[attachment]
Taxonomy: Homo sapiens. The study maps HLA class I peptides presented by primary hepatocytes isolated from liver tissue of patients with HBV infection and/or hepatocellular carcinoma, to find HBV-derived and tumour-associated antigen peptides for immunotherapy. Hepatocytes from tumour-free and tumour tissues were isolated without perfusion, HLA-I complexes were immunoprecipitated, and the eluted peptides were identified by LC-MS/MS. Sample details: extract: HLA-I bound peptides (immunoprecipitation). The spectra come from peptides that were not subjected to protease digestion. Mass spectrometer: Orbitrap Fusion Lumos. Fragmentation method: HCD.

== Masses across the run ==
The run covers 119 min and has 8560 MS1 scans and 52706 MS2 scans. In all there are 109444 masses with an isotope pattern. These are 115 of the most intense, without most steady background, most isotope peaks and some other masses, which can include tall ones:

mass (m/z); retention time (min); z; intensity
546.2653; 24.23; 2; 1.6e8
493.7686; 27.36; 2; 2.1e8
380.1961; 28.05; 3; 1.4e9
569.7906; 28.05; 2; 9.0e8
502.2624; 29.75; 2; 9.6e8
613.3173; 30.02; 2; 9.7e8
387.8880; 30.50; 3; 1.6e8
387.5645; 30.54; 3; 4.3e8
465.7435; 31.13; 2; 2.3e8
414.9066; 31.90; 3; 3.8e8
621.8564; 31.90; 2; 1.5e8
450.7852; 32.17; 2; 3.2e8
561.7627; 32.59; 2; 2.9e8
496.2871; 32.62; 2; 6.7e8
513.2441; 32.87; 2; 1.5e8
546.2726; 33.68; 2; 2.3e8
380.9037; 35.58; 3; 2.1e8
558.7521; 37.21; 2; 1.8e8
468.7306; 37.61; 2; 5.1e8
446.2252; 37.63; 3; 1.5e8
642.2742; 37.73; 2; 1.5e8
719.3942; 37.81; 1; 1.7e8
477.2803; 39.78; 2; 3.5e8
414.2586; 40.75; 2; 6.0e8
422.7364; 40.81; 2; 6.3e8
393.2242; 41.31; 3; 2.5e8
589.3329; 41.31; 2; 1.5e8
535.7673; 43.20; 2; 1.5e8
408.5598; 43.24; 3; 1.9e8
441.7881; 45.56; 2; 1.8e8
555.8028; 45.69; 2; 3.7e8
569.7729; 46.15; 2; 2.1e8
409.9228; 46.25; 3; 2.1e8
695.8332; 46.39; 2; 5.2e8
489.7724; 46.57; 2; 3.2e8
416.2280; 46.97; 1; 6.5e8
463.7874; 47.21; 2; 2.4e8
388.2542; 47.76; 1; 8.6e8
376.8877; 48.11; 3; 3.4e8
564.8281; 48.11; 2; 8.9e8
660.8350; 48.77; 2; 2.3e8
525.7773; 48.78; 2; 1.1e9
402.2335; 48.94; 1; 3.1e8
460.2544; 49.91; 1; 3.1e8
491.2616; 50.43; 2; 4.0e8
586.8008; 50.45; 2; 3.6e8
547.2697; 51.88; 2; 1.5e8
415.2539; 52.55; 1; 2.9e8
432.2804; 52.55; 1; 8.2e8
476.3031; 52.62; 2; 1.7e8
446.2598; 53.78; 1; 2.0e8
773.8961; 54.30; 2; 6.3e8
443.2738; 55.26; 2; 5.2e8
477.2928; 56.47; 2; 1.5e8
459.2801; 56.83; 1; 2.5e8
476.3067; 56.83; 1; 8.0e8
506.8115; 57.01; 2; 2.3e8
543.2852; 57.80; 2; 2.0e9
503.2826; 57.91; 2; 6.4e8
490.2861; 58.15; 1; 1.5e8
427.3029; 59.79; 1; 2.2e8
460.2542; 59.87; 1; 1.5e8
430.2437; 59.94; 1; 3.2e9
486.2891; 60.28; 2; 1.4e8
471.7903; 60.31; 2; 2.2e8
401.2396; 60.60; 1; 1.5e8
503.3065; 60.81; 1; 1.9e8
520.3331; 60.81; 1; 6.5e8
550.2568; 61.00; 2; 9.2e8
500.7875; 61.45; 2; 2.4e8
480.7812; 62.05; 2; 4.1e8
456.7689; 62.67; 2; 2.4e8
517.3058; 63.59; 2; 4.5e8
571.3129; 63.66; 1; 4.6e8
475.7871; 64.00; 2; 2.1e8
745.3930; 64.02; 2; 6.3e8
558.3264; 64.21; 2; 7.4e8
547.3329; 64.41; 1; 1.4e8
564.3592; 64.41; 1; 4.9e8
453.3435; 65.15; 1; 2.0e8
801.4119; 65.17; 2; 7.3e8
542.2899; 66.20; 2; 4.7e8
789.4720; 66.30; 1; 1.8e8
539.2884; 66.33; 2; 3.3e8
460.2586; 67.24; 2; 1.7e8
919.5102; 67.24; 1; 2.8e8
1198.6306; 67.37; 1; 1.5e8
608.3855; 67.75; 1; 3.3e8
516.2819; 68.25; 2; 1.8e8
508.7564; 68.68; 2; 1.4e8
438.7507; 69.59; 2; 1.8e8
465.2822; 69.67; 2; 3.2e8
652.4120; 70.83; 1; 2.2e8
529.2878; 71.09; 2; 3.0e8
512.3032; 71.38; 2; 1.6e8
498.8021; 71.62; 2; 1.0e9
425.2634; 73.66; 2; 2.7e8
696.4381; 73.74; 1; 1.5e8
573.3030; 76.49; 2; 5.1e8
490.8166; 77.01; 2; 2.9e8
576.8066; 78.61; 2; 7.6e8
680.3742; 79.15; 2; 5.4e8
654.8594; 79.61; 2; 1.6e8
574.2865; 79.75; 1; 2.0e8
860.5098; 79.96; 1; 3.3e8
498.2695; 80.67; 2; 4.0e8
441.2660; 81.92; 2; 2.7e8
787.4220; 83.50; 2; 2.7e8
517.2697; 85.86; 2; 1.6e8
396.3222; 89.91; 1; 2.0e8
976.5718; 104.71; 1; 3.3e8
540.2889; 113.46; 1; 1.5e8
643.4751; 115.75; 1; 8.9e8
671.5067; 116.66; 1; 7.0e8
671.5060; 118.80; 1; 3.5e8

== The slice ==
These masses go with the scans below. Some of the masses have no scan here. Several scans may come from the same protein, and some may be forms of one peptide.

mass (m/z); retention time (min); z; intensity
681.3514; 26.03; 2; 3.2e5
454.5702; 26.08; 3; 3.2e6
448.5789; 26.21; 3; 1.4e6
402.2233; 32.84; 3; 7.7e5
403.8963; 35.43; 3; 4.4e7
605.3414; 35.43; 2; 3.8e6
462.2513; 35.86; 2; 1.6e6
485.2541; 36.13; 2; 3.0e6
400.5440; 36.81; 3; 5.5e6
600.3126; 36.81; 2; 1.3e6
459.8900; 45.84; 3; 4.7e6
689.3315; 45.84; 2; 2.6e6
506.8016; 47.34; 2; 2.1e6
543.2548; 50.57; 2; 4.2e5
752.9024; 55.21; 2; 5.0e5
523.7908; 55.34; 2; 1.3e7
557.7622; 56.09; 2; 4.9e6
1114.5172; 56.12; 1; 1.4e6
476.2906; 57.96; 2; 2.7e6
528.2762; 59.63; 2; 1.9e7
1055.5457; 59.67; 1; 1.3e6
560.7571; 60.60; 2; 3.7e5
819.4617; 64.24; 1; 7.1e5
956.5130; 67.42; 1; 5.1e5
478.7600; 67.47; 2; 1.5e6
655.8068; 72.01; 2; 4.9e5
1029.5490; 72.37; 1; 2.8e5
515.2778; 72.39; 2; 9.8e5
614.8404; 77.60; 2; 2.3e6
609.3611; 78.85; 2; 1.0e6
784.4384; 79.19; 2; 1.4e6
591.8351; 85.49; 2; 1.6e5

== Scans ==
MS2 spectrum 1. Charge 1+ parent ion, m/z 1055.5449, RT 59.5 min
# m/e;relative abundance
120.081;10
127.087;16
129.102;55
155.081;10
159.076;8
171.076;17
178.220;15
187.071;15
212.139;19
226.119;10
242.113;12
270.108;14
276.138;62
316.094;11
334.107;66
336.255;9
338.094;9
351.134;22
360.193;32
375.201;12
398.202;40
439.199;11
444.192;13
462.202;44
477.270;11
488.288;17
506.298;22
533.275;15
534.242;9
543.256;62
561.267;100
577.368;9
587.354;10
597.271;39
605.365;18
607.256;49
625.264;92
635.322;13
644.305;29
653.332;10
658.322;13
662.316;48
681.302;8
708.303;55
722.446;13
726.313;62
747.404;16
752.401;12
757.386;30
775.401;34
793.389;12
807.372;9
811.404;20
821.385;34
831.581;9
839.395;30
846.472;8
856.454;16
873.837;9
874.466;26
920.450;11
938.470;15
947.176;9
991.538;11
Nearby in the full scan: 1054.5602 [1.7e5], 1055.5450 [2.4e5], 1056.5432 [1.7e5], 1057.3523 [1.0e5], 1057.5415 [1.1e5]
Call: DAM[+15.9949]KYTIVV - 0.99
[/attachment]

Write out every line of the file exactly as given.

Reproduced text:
Taxonomy: Homo sapiens. The study maps HLA class I peptides presented by primary hepatocytes isolated from liver tissue of patients with HBV infection and/or hepatocellular carcinoma, to find HBV-derived and tumour-associated antigen peptides for immunotherapy. Hepatocytes from tumour-free and tumour tissues were isolated without perfusion, HLA-I complexes were immunoprecipitated, and the eluted peptides were identified by LC-MS/MS. Sample details: extract: HLA-I bound peptides (immunoprecipitation). The spectra come from peptides that were not subjected to protease digestion. Mass spectrometer: Orbitrap Fusion Lumos. Fragmentation method: HCD.

== Masses across the run ==
The run covers 119 min and has 8560 MS1 scans and 52706 MS2 scans. In all there are 109444 masses with an isotope pattern. These are 115 of the most intense, without most steady background, most isotope peaks and some other masses, which can include tall ones:

mass (m/z); retention time (min); z; intensity
546.2653; 24.23; 2; 1.6e8
493.7686; 27.36; 2; 2.1e8
380.1961; 28.05; 3; 1.4e9
569.7906; 28.05; 2; 9.0e8
502.2624; 29.75; 2; 9.6e8
613.3173; 30.02; 2; 9.7e8
387.8880; 30.50; 3; 1.6e8
387.5645; 30.54; 3; 4.3e8
465.7435; 31.13; 2; 2.3e8
414.9066; 31.90; 3; 3.8e8
621.8564; 31.90; 2; 1.5e8
450.7852; 32.17; 2; 3.2e8
561.7627; 32.59; 2; 2.9e8
496.2871; 32.62; 2; 6.7e8
513.2441; 32.87; 2; 1.5e8
546.2726; 33.68; 2; 2.3e8
380.9037; 35.58; 3; 2.1e8
558.7521; 37.21; 2; 1.8e8
468.7306; 37.61; 2; 5.1e8
446.2252; 37.63; 3; 1.5e8
642.2742; 37.73; 2; 1.5e8
719.3942; 37.81; 1; 1.7e8
477.2803; 39.78; 2; 3.5e8
414.2586; 40.75; 2; 6.0e8
422.7364; 40.81; 2; 6.3e8
393.2242; 41.31; 3; 2.5e8
589.3329; 41.31; 2; 1.5e8
535.7673; 43.20; 2; 1.5e8
408.5598; 43.24; 3; 1.9e8
441.7881; 45.56; 2; 1.8e8
555.8028; 45.69; 2; 3.7e8
569.7729; 46.15; 2; 2.1e8
409.9228; 46.25; 3; 2.1e8
695.8332; 46.39; 2; 5.2e8
489.7724; 46.57; 2; 3.2e8
416.2280; 46.97; 1; 6.5e8
463.7874; 47.21; 2; 2.4e8
388.2542; 47.76; 1; 8.6e8
376.8877; 48.11; 3; 3.4e8
564.8281; 48.11; 2; 8.9e8
660.8350; 48.77; 2; 2.3e8
525.7773; 48.78; 2; 1.1e9
402.2335; 48.94; 1; 3.1e8
460.2544; 49.91; 1; 3.1e8
491.2616; 50.43; 2; 4.0e8
586.8008; 50.45; 2; 3.6e8
547.2697; 51.88; 2; 1.5e8
415.2539; 52.55; 1; 2.9e8
432.2804; 52.55; 1; 8.2e8
476.3031; 52.62; 2; 1.7e8
446.2598; 53.78; 1; 2.0e8
773.8961; 54.30; 2; 6.3e8
443.2738; 55.26; 2; 5.2e8
477.2928; 56.47; 2; 1.5e8
459.2801; 56.83; 1; 2.5e8
476.3067; 56.83; 1; 8.0e8
506.8115; 57.01; 2; 2.3e8
543.2852; 57.80; 2; 2.0e9
503.2826; 57.91; 2; 6.4e8
490.2861; 58.15; 1; 1.5e8
427.3029; 59.79; 1; 2.2e8
460.2542; 59.87; 1; 1.5e8
430.2437; 59.94; 1; 3.2e9
486.2891; 60.28; 2; 1.4e8
471.7903; 60.31; 2; 2.2e8
401.2396; 60.60; 1; 1.5e8
503.3065; 60.81; 1; 1.9e8
520.3331; 60.81; 1; 6.5e8
550.2568; 61.00; 2; 9.2e8
500.7875; 61.45; 2; 2.4e8
480.7812; 62.05; 2; 4.1e8
456.7689; 62.67; 2; 2.4e8
517.3058; 63.59; 2; 4.5e8
571.3129; 63.66; 1; 4.6e8
475.7871; 64.00; 2; 2.1e8
745.3930; 64.02; 2; 6.3e8
558.3264; 64.21; 2; 7.4e8
547.3329; 64.41; 1; 1.4e8
564.3592; 64.41; 1; 4.9e8
453.3435; 65.15; 1; 2.0e8
801.4119; 65.17; 2; 7.3e8
542.2899; 66.20; 2; 4.7e8
789.4720; 66.30; 1; 1.8e8
539.2884; 66.33; 2; 3.3e8
460.2586; 67.24; 2; 1.7e8
919.5102; 67.24; 1; 2.8e8
1198.6306; 67.37; 1; 1.5e8
608.3855; 67.75; 1; 3.3e8
516.2819; 68.25; 2; 1.8e8
508.7564; 68.68; 2; 1.4e8
438.7507; 69.59; 2; 1.8e8
465.2822; 69.67; 2; 3.2e8
652.4120; 70.83; 1; 2.2e8
529.2878; 71.09; 2; 3.0e8
512.3032; 71.38; 2; 1.6e8
498.8021; 71.62; 2; 1.0e9
425.2634; 73.66; 2; 2.7e8
696.4381; 73.74; 1; 1.5e8
573.3030; 76.49; 2; 5.1e8
490.8166; 77.01; 2; 2.9e8
576.8066; 78.61; 2; 7.6e8
680.3742; 79.15; 2; 5.4e8
654.8594; 79.61; 2; 1.6e8
574.2865; 79.75; 1; 2.0e8
860.5098; 79.96; 1; 3.3e8
498.2695; 80.67; 2; 4.0e8
441.2660; 81.92; 2; 2.7e8
787.4220; 83.50; 2; 2.7e8
517.2697; 85.86; 2; 1.6e8
396.3222; 89.91; 1; 2.0e8
976.5718; 104.71; 1; 3.3e8
540.2889; 113.46; 1; 1.5e8
643.4751; 115.75; 1; 8.9e8
671.5067; 116.66; 1; 7.0e8
671.5060; 118.80; 1; 3.5e8

== The slice ==
These masses go with the scans below. Some of the masses have no scan here. Several scans may come from the same protein, and some may be forms of one peptide.

mass (m/z); retention time (min); z; intensity
681.3514; 26.03; 2; 3.2e5
454.5702; 26.08; 3; 3.2e6
448.5789; 26.21; 3; 1.4e6
402.2233; 32.84; 3; 7.7e5
403.8963; 35.43; 3; 4.4e7
605.3414; 35.43; 2; 3.8e6
462.2513; 35.86; 2; 1.6e6
485.2541; 36.13; 2; 3.0e6
400.5440; 36.81; 3; 5.5e6
600.3126; 36.81; 2; 1.3e6
459.8900; 45.84; 3; 4.7e6
689.3315; 45.84; 2; 2.6e6
506.8016; 47.34; 2; 2.1e6
543.2548; 50.57; 2; 4.2e5
752.9024; 55.21; 2; 5.0e5
523.7908; 55.34; 2; 1.3e7
557.7622; 56.09; 2; 4.9e6
1114.5172; 56.12; 1; 1.4e6
476.2906; 57.96; 2; 2.7e6
528.2762; 59.63; 2; 1.9e7
1055.5457; 59.67; 1; 1.3e6
560.7571; 60.60; 2; 3.7e5
819.4617; 64.24; 1; 7.1e5
956.5130; 67.42; 1; 5.1e5
478.7600; 67.47; 2; 1.5e6
655.8068; 72.01; 2; 4.9e5
1029.5490; 72.37; 1; 2.8e5
515.2778; 72.39; 2; 9.8e5
614.8404; 77.60; 2; 2.3e6
609.3611; 78.85; 2; 1.0e6
784.4384; 79.19; 2; 1.4e6
591.8351; 85.49; 2; 1.6e5

== Scans ==
MS2 spectrum 1. Charge 1+ parent ion, m/z 1055.5449, RT 59.5 min
# m/e;relative abundance
120.081;10
127.087;16
129.102;55
155.081;10
159.076;8
171.076;17
178.220;15
187.071;15
212.139;19
226.119;10
242.113;12
270.108;14
276.138;62
316.094;11
334.107;66
336.255;9
338.094;9
351.134;22
360.193;32
375.201;12
398.202;40
439.199;11
444.192;13
462.202;44
477.270;11
488.288;17
506.298;22
533.275;15
534.242;9
543.256;62
561.267;100
577.368;9
587.354;10
597.271;39
605.365;18
607.256;49
625.264;92
635.322;13
644.305;29
653.332;10
658.322;13
662.316;48
681.302;8
708.303;55
722.446;13
726.313;62
747.404;16
752.401;12
757.386;30
775.401;34
793.389;12
807.372;9
811.404;20
821.385;34
831.581;9
839.395;30
846.472;8
856.454;16
873.837;9
874.466;26
920.450;11
938.470;15
947.176;9
991.538;11
Nearby in the full scan: 1054.5602 [1.7e5], 1055.5450 [2.4e5], 1056.5432 [1.7e5], 1057.3523 [1.0e5], 1057.5415 [1.1e5]
Call: DAM[+15.9949]KYTIVV - 0.99